By Roblimo from Slashdot's slide-to-the-left-slide-to-the-right-forward-backwards-fight-robot-fight department
We've seen FIRST robotics competitions on Slashdot before. But Kraken-themed FIRST
robots? And a good look at what goes into making a competitive robot? For that, Timothy went to Sehome High School
in Bellingham, Washington, where members of their Seamonsters
robotics team (AKA FIRST Robotics Competition team # 2605; it's a team number, not a date) gave him a good look at their robot's guts, along with showing him how it's controlled and how they organize the 25+ people who work to build and run their robot(s). If you're thinking about joining or starting a FIRST team, this video is essential viewing for you. It's also essential if you just like the idea of robots competing with each other at pyramid-climbing and Frisbee-style disc-throwing. Go, bots, go!Read Replies (0)
By Unknown Lamer from Slashdot's first-hit-free department
An anonymous reader writes with news on Coursera partnering with publishers to give students access to more textbooks. From the article: "Online learning startup Coursera on Wednesday announced a partnership with Chegg, a student hub for various educational tools and materials, as well as five publishers to offer students free textbooks during their courses. Professors teaching courses on Coursera have previously only been able to assign content freely available on the Web, but as of today they will also be able to provide an even wider variety of curated teaching and learning materials at no cost to the student."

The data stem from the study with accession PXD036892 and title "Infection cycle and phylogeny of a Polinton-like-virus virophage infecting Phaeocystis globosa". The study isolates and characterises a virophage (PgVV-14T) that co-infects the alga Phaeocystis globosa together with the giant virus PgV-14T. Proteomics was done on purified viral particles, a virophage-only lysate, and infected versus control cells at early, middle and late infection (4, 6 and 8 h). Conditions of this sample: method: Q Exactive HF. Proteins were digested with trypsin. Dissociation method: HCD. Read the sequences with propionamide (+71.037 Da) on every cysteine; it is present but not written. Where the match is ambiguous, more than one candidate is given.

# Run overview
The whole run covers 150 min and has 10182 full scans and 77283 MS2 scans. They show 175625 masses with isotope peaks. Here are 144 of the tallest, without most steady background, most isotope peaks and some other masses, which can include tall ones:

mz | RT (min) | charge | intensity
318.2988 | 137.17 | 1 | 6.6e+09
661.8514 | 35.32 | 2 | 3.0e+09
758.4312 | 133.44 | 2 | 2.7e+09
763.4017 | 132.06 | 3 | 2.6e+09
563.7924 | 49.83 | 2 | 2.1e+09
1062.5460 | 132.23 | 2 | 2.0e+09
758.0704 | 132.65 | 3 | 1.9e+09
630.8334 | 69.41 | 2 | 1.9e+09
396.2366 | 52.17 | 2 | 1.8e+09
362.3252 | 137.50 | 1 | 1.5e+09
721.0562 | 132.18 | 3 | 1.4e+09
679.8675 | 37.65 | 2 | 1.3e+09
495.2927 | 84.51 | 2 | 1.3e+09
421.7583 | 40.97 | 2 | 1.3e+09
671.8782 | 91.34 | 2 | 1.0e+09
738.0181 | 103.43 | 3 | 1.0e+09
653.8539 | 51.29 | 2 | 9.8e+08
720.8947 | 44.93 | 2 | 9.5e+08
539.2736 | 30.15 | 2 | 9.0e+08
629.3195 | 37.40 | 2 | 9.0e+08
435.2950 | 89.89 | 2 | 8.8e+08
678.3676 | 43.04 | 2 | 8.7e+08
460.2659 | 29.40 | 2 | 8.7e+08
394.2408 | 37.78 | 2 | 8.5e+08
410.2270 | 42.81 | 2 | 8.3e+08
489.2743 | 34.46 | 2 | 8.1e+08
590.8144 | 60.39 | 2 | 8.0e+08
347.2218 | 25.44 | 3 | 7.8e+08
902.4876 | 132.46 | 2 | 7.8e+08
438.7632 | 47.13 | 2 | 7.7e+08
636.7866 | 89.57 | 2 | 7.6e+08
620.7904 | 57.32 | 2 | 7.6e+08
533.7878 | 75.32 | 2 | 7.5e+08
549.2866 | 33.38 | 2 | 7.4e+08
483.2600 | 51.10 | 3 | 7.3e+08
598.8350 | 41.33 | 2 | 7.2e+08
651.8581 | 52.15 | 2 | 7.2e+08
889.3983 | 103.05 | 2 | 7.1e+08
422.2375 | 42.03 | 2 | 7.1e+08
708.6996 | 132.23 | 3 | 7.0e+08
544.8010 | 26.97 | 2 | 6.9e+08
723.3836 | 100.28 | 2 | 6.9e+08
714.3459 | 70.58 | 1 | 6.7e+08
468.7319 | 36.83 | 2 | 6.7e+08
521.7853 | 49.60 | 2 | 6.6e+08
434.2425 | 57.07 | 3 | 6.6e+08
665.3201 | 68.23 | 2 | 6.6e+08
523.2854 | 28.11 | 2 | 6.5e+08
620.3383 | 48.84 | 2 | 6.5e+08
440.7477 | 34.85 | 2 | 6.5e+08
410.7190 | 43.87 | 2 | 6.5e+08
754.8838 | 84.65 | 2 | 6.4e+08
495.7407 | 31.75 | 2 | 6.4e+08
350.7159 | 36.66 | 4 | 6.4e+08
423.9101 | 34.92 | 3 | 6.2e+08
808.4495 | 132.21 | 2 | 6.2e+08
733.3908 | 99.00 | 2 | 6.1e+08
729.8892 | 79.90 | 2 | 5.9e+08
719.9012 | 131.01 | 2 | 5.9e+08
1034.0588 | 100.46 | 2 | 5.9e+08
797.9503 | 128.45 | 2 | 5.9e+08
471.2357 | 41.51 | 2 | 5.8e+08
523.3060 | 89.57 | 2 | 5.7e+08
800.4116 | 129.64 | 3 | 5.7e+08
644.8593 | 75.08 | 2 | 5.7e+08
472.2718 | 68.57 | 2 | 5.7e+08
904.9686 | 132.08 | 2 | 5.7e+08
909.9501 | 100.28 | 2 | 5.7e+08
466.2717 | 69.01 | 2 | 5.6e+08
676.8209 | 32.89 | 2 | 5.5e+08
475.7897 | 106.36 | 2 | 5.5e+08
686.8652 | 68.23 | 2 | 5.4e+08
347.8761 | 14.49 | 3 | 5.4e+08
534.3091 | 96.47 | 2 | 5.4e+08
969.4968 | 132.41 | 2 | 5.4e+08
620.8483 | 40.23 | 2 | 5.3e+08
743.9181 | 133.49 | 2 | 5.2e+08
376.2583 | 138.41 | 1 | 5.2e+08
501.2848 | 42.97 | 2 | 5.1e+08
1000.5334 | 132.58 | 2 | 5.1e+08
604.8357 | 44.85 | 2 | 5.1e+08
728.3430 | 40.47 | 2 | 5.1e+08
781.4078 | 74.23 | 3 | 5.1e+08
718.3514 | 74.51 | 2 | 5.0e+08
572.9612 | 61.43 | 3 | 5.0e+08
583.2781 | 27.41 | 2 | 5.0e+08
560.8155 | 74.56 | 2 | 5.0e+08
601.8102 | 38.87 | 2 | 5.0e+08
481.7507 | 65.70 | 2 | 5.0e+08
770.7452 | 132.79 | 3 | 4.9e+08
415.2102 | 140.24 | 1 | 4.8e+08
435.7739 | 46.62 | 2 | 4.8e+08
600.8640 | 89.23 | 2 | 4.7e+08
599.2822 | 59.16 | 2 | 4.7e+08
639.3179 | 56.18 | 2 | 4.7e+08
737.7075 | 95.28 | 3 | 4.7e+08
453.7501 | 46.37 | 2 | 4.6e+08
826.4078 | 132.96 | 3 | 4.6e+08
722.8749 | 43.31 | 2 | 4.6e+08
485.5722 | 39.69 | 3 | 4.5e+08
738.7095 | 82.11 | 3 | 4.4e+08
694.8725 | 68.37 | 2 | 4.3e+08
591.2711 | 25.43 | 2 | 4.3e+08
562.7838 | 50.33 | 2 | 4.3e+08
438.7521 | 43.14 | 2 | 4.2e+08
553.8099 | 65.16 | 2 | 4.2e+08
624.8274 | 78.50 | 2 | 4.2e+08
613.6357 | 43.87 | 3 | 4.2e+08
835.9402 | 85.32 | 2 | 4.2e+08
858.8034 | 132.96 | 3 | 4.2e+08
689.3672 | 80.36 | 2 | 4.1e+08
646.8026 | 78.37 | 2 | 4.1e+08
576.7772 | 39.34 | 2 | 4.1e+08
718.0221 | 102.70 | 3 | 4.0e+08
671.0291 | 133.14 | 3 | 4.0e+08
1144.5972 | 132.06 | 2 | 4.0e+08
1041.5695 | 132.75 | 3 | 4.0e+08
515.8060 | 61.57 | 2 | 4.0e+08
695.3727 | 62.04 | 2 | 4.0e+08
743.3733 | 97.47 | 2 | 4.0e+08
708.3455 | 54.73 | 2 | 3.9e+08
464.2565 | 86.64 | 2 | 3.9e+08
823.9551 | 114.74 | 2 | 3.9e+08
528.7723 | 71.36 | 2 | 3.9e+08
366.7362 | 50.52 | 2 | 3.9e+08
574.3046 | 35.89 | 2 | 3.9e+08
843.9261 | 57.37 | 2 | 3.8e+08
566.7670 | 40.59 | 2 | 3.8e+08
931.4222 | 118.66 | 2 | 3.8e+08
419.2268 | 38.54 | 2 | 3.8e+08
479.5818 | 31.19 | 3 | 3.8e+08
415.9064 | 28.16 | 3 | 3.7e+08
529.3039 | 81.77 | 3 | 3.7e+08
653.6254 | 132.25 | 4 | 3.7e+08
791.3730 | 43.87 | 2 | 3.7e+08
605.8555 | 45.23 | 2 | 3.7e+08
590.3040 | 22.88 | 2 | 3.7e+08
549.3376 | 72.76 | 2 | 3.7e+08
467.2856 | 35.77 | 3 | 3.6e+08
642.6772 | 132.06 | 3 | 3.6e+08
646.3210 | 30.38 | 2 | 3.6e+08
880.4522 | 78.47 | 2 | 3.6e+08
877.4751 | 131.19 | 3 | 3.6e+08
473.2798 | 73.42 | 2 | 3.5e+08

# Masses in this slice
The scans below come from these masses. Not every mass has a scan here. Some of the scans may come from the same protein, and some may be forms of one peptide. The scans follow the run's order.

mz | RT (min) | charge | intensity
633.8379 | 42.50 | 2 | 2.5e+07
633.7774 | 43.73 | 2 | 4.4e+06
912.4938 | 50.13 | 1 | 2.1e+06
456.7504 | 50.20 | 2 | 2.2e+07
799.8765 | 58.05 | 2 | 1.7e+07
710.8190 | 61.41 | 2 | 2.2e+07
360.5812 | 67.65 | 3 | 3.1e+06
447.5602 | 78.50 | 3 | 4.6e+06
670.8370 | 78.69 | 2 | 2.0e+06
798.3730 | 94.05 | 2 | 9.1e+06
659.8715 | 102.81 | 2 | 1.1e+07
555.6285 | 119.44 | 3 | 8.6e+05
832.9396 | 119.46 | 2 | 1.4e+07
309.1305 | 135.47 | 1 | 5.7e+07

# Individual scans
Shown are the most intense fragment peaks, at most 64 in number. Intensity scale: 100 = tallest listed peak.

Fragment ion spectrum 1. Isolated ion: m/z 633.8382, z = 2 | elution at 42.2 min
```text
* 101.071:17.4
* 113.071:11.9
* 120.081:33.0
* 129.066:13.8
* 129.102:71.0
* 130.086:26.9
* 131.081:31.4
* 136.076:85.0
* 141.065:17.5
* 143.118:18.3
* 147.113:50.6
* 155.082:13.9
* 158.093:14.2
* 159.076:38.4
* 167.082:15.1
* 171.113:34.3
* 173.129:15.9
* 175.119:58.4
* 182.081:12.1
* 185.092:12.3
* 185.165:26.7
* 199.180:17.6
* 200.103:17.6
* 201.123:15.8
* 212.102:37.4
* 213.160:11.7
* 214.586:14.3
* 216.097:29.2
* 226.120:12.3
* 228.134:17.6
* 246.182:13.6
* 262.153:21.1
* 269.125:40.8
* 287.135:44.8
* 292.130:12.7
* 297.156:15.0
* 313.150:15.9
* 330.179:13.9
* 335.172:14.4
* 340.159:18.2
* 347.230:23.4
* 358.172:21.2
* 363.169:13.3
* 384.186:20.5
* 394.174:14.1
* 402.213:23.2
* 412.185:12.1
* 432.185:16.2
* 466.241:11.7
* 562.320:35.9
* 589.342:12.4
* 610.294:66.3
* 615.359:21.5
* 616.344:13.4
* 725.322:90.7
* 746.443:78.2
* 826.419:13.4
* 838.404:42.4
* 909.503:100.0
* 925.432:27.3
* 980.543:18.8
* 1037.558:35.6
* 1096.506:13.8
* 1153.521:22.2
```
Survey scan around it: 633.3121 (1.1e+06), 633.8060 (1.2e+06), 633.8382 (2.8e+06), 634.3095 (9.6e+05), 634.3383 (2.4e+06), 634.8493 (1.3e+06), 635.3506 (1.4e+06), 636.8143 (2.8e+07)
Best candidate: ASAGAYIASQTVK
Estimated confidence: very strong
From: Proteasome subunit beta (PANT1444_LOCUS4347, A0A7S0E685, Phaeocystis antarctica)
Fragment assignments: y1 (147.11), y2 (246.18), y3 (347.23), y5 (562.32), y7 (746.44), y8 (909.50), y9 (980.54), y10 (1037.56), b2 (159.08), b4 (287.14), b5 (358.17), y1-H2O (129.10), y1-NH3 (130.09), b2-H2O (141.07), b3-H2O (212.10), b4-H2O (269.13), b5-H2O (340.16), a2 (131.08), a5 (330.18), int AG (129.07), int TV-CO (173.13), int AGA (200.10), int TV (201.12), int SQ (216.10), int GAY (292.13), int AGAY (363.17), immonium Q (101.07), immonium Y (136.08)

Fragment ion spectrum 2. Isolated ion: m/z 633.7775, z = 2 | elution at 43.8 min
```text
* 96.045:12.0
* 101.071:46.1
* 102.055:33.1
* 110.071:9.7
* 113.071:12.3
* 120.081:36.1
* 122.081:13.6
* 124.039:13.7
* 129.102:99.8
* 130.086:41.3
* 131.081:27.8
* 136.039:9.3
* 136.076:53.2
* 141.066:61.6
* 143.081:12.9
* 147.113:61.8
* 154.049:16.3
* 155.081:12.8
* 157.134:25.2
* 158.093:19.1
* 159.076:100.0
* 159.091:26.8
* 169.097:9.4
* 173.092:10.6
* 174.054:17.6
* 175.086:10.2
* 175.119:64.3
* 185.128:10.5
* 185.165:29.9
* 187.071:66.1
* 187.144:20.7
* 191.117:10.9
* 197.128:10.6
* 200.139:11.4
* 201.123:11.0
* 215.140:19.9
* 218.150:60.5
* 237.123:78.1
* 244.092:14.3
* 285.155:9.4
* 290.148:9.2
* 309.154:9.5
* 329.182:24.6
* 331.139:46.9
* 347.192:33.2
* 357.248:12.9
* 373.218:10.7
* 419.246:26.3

Zero cost, but not without cost
: "Starting today, publishers Cengage Learning, Macmillan Higher Education,Oxford University Press SAGE, and Wiley will experiment with offering versions of their e-textbooks, delivered via Chegg’s DRM-protected e-Reader, to Coursera students. We are also actively discussing pilot agreements and related alliances with Springer and other publishers. ... The publisher content will be free and available for enrolled students for the duration of the class. If you wish to use the e-textbook before or after the course, they will be available for purchase."Read Replies (0)
By Unknown Lamer from Slashdot's electric-eye department
hypnosec tipped us to news that India is rolling out a new intrusive monitoring system, using the authority of a 2000 telecom law. Quoting The Times of India
: "However, Pavan Duggal, a Supreme Court advocate specialising in cyberlaw, said the government has given itself unprecedented powers to monitor private Internet records of citizens. 'This system is capable of abuse,' he said. The Central Monitoring System, being set up by the Centre for Development of Telematics, plugs into telecom gear and gives central and state investigative agencies a single point of access to call records, text messages, and emails as well as the geographical location of individuals."
Privacy advocates are worried about abuse
, partially because India has no effective privacy legislation, and the "...Indian government under PM Manmohan Singh has taken an increasingly uncompromising stance when it comes to online freedoms, with the stated aim usually to preserve social order
and national security or fight 'harmful' defamation."Read Replies (0)